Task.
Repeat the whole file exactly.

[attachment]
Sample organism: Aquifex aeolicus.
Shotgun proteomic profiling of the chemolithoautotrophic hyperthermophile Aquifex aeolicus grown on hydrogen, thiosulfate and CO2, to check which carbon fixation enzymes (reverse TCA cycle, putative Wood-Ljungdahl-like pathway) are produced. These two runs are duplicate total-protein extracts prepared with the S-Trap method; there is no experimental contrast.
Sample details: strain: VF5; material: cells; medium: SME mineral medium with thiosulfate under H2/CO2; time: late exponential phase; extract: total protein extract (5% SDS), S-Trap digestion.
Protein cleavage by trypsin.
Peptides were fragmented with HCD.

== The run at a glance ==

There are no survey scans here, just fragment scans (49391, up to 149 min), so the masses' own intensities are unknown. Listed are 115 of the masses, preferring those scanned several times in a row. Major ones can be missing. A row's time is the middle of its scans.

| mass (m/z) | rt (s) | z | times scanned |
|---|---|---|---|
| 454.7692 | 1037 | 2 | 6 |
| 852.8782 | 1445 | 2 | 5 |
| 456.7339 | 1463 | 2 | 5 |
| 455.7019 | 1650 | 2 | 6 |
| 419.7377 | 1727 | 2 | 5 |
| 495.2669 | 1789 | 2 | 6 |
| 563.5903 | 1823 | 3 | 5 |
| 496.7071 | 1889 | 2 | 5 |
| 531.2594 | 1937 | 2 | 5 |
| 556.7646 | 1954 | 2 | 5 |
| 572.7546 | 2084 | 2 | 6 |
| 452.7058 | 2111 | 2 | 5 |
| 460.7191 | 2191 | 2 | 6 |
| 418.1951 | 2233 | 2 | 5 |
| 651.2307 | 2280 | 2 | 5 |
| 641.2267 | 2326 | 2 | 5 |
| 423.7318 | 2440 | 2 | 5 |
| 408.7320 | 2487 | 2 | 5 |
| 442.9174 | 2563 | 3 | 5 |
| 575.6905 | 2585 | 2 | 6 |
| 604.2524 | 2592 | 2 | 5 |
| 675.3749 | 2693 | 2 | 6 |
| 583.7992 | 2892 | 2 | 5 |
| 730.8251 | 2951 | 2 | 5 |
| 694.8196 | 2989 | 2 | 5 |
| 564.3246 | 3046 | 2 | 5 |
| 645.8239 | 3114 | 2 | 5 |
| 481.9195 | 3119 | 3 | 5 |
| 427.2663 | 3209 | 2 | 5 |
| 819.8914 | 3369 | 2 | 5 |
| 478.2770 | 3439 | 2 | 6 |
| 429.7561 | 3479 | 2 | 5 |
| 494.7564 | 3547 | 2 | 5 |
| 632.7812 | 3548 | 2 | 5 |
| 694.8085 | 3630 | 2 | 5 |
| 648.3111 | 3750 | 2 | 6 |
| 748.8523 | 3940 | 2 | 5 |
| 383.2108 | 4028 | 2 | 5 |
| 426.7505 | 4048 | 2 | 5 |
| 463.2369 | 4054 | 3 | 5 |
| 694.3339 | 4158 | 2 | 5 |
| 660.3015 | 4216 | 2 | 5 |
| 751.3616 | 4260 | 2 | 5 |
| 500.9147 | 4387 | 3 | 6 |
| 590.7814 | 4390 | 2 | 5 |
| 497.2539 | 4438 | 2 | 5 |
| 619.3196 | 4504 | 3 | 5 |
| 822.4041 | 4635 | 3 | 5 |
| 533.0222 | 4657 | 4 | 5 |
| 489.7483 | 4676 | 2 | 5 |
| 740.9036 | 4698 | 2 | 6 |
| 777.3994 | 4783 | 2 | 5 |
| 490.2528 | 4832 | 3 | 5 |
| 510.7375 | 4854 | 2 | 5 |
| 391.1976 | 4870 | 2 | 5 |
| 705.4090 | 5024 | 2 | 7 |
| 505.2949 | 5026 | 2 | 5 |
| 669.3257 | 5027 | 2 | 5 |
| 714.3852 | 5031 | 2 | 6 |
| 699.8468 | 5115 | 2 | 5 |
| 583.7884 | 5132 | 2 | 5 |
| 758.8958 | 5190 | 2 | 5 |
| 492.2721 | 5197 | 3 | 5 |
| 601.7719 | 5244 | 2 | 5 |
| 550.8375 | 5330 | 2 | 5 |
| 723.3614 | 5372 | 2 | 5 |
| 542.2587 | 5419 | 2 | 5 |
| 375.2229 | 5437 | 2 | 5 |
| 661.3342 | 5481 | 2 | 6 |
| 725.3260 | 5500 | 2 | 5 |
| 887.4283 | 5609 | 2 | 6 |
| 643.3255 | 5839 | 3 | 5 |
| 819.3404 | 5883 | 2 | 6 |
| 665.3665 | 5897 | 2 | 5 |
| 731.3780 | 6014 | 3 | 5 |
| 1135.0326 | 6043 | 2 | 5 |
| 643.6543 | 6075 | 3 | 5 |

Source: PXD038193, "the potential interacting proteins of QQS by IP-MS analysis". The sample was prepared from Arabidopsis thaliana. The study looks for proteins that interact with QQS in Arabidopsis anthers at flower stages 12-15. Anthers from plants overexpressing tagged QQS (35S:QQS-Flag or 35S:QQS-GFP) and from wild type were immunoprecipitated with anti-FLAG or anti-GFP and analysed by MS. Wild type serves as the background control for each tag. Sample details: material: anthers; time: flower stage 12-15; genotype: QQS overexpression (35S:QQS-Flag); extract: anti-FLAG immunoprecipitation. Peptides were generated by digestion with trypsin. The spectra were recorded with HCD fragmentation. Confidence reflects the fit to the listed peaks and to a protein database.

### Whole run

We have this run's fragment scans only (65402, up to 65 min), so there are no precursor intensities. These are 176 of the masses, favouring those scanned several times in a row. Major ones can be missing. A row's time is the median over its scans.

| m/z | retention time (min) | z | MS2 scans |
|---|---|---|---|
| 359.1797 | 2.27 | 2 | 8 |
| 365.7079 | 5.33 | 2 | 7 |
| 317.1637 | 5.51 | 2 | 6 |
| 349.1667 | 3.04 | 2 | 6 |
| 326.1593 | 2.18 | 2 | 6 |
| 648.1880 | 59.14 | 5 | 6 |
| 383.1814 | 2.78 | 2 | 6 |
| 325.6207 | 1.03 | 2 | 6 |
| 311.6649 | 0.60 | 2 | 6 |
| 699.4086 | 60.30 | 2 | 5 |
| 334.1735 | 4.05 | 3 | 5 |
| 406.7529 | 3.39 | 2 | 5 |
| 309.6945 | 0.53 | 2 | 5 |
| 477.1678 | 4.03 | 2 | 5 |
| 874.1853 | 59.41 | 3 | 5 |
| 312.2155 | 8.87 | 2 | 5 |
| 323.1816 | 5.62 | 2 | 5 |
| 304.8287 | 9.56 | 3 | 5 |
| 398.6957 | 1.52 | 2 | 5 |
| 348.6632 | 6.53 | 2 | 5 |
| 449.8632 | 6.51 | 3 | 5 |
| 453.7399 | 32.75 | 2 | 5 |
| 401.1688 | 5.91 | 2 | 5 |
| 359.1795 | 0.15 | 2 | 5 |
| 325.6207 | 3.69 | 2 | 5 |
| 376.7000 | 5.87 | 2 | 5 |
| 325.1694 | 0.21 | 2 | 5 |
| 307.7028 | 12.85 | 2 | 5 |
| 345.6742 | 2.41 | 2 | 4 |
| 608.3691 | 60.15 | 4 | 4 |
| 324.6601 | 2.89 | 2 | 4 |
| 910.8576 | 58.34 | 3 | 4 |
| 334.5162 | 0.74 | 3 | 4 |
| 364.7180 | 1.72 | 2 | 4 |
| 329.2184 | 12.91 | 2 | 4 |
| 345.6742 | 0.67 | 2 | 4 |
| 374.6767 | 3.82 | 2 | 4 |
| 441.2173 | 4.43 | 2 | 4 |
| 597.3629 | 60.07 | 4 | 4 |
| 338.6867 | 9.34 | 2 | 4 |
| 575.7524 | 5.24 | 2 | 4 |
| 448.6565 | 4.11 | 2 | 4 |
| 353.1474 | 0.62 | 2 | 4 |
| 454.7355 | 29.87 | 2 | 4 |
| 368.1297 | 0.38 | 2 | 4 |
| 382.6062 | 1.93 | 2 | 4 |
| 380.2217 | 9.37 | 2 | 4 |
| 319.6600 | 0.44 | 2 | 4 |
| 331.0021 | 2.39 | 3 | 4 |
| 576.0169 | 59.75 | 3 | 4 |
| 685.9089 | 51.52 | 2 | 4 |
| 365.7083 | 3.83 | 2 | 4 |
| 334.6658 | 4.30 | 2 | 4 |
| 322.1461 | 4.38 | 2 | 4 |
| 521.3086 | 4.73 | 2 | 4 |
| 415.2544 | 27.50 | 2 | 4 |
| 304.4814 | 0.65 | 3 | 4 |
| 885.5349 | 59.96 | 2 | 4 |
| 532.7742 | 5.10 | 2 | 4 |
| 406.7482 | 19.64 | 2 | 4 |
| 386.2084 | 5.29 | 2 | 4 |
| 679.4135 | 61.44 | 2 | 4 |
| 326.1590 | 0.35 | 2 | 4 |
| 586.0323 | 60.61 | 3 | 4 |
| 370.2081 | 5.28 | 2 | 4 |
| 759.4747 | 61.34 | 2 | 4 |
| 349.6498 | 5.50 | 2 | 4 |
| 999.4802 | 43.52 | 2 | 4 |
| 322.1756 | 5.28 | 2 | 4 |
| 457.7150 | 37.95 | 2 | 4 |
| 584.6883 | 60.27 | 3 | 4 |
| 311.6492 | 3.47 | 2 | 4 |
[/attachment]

Sample organism: Aquifex aeolicus.
Shotgun proteomic profiling of the chemolithoautotrophic hyperthermophile Aquifex aeolicus grown on hydrogen, thiosulfate and CO2, to check which carbon fixation enzymes (reverse TCA cycle, putative Wood-Ljungdahl-like pathway) are produced. These two runs are duplicate total-protein extracts prepared with the S-Trap method; there is no experimental contrast.
Sample details: strain: VF5; material: cells; medium: SME mineral medium with thiosulfate under H2/CO2; time: late exponential phase; extract: total protein extract (5% SDS), S-Trap digestion.
Protein cleavage by trypsin.
Peptides were fragmented with HCD.

== The run at a glance ==

There are no survey scans here, just fragment scans (49391, up to 149 min), so the masses' own intensities are unknown. Listed are 115 of the masses, preferring those scanned several times in a row. Major ones can be missing. A row's time is the middle of its scans.

| mass (m/z) | rt (s) | z | times scanned |
|---|---|---|---|
| 454.7692 | 1037 | 2 | 6 |
| 852.8782 | 1445 | 2 | 5 |
| 456.7339 | 1463 | 2 | 5 |
| 455.7019 | 1650 | 2 | 6 |
| 419.7377 | 1727 | 2 | 5 |
| 495.2669 | 1789 | 2 | 6 |
| 563.5903 | 1823 | 3 | 5 |
| 496.7071 | 1889 | 2 | 5 |
| 531.2594 | 1937 | 2 | 5 |
| 556.7646 | 1954 | 2 | 5 |
| 572.7546 | 2084 | 2 | 6 |
| 452.7058 | 2111 | 2 | 5 |
| 460.7191 | 2191 | 2 | 6 |
| 418.1951 | 2233 | 2 | 5 |
| 651.2307 | 2280 | 2 | 5 |
| 641.2267 | 2326 | 2 | 5 |
| 423.7318 | 2440 | 2 | 5 |
| 408.7320 | 2487 | 2 | 5 |
| 442.9174 | 2563 | 3 | 5 |
| 575.6905 | 2585 | 2 | 6 |
| 604.2524 | 2592 | 2 | 5 |
| 675.3749 | 2693 | 2 | 6 |
| 583.7992 | 2892 | 2 | 5 |
| 730.8251 | 2951 | 2 | 5 |
| 694.8196 | 2989 | 2 | 5 |
| 564.3246 | 3046 | 2 | 5 |
| 645.8239 | 3114 | 2 | 5 |
| 481.9195 | 3119 | 3 | 5 |
| 427.2663 | 3209 | 2 | 5 |
| 819.8914 | 3369 | 2 | 5 |
| 478.2770 | 3439 | 2 | 6 |
| 429.7561 | 3479 | 2 | 5 |
| 494.7564 | 3547 | 2 | 5 |
| 632.7812 | 3548 | 2 | 5 |
| 694.8085 | 3630 | 2 | 5 |
| 648.3111 | 3750 | 2 | 6 |
| 748.8523 | 3940 | 2 | 5 |
| 383.2108 | 4028 | 2 | 5 |
| 426.7505 | 4048 | 2 | 5 |
| 463.2369 | 4054 | 3 | 5 |
| 694.3339 | 4158 | 2 | 5 |
| 660.3015 | 4216 | 2 | 5 |
| 751.3616 | 4260 | 2 | 5 |
| 500.9147 | 4387 | 3 | 6 |
| 590.7814 | 4390 | 2 | 5 |
| 497.2539 | 4438 | 2 | 5 |
| 619.3196 | 4504 | 3 | 5 |
| 822.4041 | 4635 | 3 | 5 |
| 533.0222 | 4657 | 4 | 5 |
| 489.7483 | 4676 | 2 | 5 |
| 740.9036 | 4698 | 2 | 6 |
| 777.3994 | 4783 | 2 | 5 |
| 490.2528 | 4832 | 3 | 5 |
| 510.7375 | 4854 | 2 | 5 |
| 391.1976 | 4870 | 2 | 5 |
| 705.4090 | 5024 | 2 | 7 |
| 505.2949 | 5026 | 2 | 5 |
| 669.3257 | 5027 | 2 | 5 |
| 714.3852 | 5031 | 2 | 6 |
| 699.8468 | 5115 | 2 | 5 |
| 583.7884 | 5132 | 2 | 5 |
| 758.8958 | 5190 | 2 | 5 |
| 492.2721 | 5197 | 3 | 5 |
| 601.7719 | 5244 | 2 | 5 |
| 550.8375 | 5330 | 2 | 5 |
| 723.3614 | 5372 | 2 | 5 |
| 542.2587 | 5419 | 2 | 5 |
| 375.2229 | 5437 | 2 | 5 |
| 661.3342 | 5481 | 2 | 6 |
| 725.3260 | 5500 | 2 | 5 |
| 887.4283 | 5609 | 2 | 6 |
| 643.3255 | 5839 | 3 | 5 |
| 819.3404 | 5883 | 2 | 6 |
| 665.3665 | 5897 | 2 | 5 |
| 731.3780 | 6014 | 3 | 5 |
| 1135.0326 | 6043 | 2 | 5 |
| 643.6543 | 6075 | 3 | 5 |

Source: PXD038193, "the potential interacting proteins of QQS by IP-MS analysis". The sample was prepared from Arabidopsis thaliana. The study looks for proteins that interact with QQS in Arabidopsis anthers at flower stages 12-15. Anthers from plants overexpressing tagged QQS (35S:QQS-Flag or 35S:QQS-GFP) and from wild type were immunoprecipitated with anti-FLAG or anti-GFP and analysed by MS. Wild type serves as the background control for each tag. Sample details: material: anthers; time: flower stage 12-15; genotype: QQS overexpression (35S:QQS-Flag); extract: anti-FLAG immunoprecipitation. Peptides were generated by digestion with trypsin. The spectra were recorded with HCD fragmentation. Confidence reflects the fit to the listed peaks and to a protein database.

### Whole run

We have this run's fragment scans only (65402, up to 65 min), so there are no precursor intensities. These are 176 of the masses, favouring those scanned several times in a row. Major ones can be missing. A row's time is the median over its scans.

| m/z | retention time (min) | z | MS2 scans |
|---|---|---|---|
| 359.1797 | 2.27 | 2 | 8 |
| 365.7079 | 5.33 | 2 | 7 |
| 317.1637 | 5.51 | 2 | 6 |
| 349.1667 | 3.04 | 2 | 6 |
| 326.1593 | 2.18 | 2 | 6 |
| 648.1880 | 59.14 | 5 | 6 |
| 383.1814 | 2.78 | 2 | 6 |
| 325.6207 | 1.03 | 2 | 6 |
| 311.6649 | 0.60 | 2 | 6 |
| 699.4086 | 60.30 | 2 | 5 |
| 334.1735 | 4.05 | 3 | 5 |
| 406.7529 | 3.39 | 2 | 5 |
| 309.6945 | 0.53 | 2 | 5 |
| 477.1678 | 4.03 | 2 | 5 |
| 874.1853 | 59.41 | 3 | 5 |
| 312.2155 | 8.87 | 2 | 5 |
| 323.1816 | 5.62 | 2 | 5 |
| 304.8287 | 9.56 | 3 | 5 |
| 398.6957 | 1.52 | 2 | 5 |
| 348.6632 | 6.53 | 2 | 5 |
| 449.8632 | 6.51 | 3 | 5 |
| 453.7399 | 32.75 | 2 | 5 |
| 401.1688 | 5.91 | 2 | 5 |
| 359.1795 | 0.15 | 2 | 5 |
| 325.6207 | 3.69 | 2 | 5 |
| 376.7000 | 5.87 | 2 | 5 |
| 325.1694 | 0.21 | 2 | 5 |
| 307.7028 | 12.85 | 2 | 5 |
| 345.6742 | 2.41 | 2 | 4 |
| 608.3691 | 60.15 | 4 | 4 |
| 324.6601 | 2.89 | 2 | 4 |
| 910.8576 | 58.34 | 3 | 4 |
| 334.5162 | 0.74 | 3 | 4 |
| 364.7180 | 1.72 | 2 | 4 |
| 329.2184 | 12.91 | 2 | 4 |
| 345.6742 | 0.67 | 2 | 4 |
| 374.6767 | 3.82 | 2 | 4 |
| 441.2173 | 4.43 | 2 | 4 |
| 597.3629 | 60.07 | 4 | 4 |
| 338.6867 | 9.34 | 2 | 4 |
| 575.7524 | 5.24 | 2 | 4 |
| 448.6565 | 4.11 | 2 | 4 |
| 353.1474 | 0.62 | 2 | 4 |
| 454.7355 | 29.87 | 2 | 4 |
| 368.1297 | 0.38 | 2 | 4 |
| 382.6062 | 1.93 | 2 | 4 |
| 380.2217 | 9.37 | 2 | 4 |
| 319.6600 | 0.44 | 2 | 4 |
| 331.0021 | 2.39 | 3 | 4 |
| 576.0169 | 59.75 | 3 | 4 |
| 685.9089 | 51.52 | 2 | 4 |
| 365.7083 | 3.83 | 2 | 4 |
| 334.6658 | 4.30 | 2 | 4 |
| 322.1461 | 4.38 | 2 | 4 |
| 521.3086 | 4.73 | 2 | 4 |
| 415.2544 | 27.50 | 2 | 4 |
| 304.4814 | 0.65 | 3 | 4 |
| 885.5349 | 59.96 | 2 | 4 |
| 532.7742 | 5.10 | 2 | 4 |
| 406.7482 | 19.64 | 2 | 4 |
| 386.2084 | 5.29 | 2 | 4 |
| 679.4135 | 61.44 | 2 | 4 |
| 326.1590 | 0.35 | 2 | 4 |
| 586.0323 | 60.61 | 3 | 4 |
| 370.2081 | 5.28 | 2 | 4 |
| 759.4747 | 61.34 | 2 | 4 |
| 349.6498 | 5.50 | 2 | 4 |
| 999.4802 | 43.52 | 2 | 4 |
| 322.1756 | 5.28 | 2 | 4 |
| 457.7150 | 37.95 | 2 | 4 |
| 584.6883 | 60.27 | 3 | 4 |
| 311.6492 | 3.47 | 2 | 4 |